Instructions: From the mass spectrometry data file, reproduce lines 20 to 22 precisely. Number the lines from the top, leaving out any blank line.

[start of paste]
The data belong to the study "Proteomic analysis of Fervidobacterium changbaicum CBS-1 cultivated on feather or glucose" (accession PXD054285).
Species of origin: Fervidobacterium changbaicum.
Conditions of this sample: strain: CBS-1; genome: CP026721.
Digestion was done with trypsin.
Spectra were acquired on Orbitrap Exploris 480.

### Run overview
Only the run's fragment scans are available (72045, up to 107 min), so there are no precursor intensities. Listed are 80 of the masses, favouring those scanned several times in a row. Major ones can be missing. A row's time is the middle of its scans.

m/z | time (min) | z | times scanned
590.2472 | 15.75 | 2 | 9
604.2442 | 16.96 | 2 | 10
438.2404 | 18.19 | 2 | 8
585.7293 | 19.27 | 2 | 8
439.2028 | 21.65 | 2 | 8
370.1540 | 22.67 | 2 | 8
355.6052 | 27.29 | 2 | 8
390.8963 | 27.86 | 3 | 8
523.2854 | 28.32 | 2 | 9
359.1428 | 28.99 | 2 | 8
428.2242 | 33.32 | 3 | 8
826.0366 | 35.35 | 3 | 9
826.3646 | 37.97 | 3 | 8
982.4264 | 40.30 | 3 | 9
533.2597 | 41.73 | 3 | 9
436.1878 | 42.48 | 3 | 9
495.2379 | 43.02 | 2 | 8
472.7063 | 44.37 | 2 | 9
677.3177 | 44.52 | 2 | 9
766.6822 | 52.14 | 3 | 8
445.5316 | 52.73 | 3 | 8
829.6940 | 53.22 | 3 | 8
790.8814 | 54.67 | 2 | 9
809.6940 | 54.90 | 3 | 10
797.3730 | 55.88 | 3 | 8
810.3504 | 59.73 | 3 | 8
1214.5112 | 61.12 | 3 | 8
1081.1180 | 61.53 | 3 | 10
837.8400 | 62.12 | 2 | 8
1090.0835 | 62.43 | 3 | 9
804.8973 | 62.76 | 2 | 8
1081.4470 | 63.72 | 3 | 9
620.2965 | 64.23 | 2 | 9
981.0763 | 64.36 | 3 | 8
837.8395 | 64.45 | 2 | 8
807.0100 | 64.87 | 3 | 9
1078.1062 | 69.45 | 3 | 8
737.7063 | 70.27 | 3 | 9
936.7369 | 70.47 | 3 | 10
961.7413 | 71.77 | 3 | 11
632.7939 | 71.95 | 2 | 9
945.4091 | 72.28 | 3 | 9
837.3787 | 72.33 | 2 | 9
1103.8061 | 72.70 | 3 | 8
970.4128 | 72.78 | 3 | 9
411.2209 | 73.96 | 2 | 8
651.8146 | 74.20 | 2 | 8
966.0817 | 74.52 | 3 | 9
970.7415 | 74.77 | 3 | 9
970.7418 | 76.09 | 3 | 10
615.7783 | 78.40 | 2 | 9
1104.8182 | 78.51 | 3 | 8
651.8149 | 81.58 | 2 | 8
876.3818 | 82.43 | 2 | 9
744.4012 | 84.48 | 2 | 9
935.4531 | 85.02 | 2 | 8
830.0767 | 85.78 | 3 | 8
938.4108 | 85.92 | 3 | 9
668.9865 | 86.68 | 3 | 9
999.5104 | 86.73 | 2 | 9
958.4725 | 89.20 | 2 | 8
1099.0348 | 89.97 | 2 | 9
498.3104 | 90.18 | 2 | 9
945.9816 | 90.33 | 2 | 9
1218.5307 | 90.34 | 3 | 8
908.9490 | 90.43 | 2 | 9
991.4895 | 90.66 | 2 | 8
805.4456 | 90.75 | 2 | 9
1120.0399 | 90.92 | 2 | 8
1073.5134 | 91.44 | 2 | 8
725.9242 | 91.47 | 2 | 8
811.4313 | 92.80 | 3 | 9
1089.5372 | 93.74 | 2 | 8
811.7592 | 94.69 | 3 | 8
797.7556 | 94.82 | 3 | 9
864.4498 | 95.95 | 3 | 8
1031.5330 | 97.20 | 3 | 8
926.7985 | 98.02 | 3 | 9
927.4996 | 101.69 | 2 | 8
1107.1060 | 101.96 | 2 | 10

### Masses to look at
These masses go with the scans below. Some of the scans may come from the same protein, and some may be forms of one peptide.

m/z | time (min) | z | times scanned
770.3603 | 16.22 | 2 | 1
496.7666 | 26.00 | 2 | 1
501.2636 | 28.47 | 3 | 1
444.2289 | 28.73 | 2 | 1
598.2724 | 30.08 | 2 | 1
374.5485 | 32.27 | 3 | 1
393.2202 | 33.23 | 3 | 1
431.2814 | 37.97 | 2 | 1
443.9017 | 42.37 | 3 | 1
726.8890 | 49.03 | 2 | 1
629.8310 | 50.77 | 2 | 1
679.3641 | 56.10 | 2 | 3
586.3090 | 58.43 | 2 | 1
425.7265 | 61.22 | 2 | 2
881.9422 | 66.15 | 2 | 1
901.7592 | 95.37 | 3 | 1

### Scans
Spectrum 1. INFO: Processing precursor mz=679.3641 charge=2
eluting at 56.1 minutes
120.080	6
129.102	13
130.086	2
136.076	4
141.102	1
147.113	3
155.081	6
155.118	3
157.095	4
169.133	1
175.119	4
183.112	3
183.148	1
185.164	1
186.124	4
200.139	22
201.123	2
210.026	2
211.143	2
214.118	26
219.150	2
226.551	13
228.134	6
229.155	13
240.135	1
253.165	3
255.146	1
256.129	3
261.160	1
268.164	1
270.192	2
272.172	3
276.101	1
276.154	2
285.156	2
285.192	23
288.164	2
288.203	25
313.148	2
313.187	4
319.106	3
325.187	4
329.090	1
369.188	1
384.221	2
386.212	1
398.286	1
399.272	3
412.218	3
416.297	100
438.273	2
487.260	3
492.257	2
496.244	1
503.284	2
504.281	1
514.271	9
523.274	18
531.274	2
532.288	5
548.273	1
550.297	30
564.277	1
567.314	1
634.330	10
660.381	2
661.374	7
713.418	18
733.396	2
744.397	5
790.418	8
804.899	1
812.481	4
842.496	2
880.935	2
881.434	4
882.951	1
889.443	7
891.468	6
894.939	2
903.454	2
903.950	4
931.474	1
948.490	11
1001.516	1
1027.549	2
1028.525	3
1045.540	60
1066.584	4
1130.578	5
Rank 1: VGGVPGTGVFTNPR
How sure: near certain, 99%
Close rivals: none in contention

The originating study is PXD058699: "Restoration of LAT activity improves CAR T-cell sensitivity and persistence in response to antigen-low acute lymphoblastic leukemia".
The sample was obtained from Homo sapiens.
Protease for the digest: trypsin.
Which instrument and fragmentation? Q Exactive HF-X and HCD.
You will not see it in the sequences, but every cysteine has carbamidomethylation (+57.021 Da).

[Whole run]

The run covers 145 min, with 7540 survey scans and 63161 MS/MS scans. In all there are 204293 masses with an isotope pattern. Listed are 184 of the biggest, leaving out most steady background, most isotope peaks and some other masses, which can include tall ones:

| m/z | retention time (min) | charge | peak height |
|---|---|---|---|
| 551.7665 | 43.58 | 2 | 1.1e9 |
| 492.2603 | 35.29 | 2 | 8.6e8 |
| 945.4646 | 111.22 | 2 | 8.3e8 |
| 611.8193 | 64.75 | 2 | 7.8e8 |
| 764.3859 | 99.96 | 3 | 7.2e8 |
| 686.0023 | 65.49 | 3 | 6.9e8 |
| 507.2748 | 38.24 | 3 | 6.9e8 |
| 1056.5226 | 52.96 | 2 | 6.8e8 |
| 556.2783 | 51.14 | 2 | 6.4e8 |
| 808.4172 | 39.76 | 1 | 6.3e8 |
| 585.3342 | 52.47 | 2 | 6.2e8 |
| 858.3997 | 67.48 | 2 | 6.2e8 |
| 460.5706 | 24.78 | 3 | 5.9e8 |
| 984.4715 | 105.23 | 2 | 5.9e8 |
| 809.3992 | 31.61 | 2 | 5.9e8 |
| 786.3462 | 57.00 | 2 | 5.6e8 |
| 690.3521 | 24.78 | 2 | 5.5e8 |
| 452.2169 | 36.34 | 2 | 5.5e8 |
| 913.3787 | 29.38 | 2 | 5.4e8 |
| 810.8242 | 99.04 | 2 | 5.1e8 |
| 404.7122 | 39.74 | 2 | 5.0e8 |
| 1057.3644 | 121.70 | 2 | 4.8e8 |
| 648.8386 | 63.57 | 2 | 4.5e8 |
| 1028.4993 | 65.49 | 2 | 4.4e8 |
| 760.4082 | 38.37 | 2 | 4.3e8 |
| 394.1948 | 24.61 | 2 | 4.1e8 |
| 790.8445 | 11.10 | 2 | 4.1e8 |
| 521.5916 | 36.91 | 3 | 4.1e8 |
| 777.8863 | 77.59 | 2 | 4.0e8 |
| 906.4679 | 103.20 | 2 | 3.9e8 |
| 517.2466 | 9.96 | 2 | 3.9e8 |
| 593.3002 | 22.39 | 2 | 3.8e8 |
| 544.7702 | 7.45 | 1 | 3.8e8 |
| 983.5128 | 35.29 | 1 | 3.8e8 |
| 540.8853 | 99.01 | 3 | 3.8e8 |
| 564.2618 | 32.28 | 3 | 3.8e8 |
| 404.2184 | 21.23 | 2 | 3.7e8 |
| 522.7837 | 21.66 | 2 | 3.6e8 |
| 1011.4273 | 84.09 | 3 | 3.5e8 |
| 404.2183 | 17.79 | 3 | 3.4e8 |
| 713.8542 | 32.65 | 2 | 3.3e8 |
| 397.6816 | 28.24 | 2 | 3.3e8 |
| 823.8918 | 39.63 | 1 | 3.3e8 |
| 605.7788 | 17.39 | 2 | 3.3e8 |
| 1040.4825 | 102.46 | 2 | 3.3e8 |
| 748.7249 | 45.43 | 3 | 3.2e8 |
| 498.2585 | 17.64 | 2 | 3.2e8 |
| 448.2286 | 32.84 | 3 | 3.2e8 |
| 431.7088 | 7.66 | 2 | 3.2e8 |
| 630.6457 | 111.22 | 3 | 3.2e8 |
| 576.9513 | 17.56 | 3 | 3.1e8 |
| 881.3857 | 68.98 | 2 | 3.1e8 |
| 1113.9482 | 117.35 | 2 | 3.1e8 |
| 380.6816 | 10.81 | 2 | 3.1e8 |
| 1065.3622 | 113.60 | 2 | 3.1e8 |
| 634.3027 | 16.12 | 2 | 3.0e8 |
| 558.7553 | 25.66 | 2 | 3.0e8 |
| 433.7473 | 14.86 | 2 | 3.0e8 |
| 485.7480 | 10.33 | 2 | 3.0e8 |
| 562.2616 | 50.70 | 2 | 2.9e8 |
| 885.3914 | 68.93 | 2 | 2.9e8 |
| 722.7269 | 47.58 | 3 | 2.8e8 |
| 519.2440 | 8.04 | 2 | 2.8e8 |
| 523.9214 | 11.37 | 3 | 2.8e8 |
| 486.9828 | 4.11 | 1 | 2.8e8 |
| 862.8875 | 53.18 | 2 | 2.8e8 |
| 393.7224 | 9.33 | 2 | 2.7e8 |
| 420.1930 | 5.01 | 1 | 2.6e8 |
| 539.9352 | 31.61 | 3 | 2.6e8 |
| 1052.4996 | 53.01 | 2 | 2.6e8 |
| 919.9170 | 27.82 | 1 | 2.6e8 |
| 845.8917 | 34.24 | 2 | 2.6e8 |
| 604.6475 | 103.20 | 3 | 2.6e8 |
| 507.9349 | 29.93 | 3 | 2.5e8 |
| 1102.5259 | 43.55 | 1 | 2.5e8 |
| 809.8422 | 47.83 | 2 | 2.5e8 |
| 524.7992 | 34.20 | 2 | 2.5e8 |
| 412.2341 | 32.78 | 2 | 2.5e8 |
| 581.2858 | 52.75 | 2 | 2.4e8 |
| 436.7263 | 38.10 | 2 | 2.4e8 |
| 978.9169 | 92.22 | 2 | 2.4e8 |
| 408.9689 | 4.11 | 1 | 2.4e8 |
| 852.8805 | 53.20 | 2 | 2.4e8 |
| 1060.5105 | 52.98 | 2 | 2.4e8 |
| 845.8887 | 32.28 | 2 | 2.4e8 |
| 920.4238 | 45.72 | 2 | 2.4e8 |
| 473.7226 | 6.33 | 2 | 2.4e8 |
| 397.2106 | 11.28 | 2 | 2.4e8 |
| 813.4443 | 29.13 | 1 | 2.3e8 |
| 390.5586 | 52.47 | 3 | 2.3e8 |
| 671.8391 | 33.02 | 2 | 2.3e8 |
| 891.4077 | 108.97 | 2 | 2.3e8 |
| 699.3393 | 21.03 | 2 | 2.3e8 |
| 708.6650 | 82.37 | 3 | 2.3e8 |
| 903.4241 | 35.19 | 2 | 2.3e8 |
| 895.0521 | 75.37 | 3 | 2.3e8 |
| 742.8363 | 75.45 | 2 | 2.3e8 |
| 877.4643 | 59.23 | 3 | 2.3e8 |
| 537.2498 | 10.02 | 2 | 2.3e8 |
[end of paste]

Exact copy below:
826.0366 | 35.35 | 3 | 9
826.3646 | 37.97 | 3 | 8
982.4264 | 40.30 | 3 | 9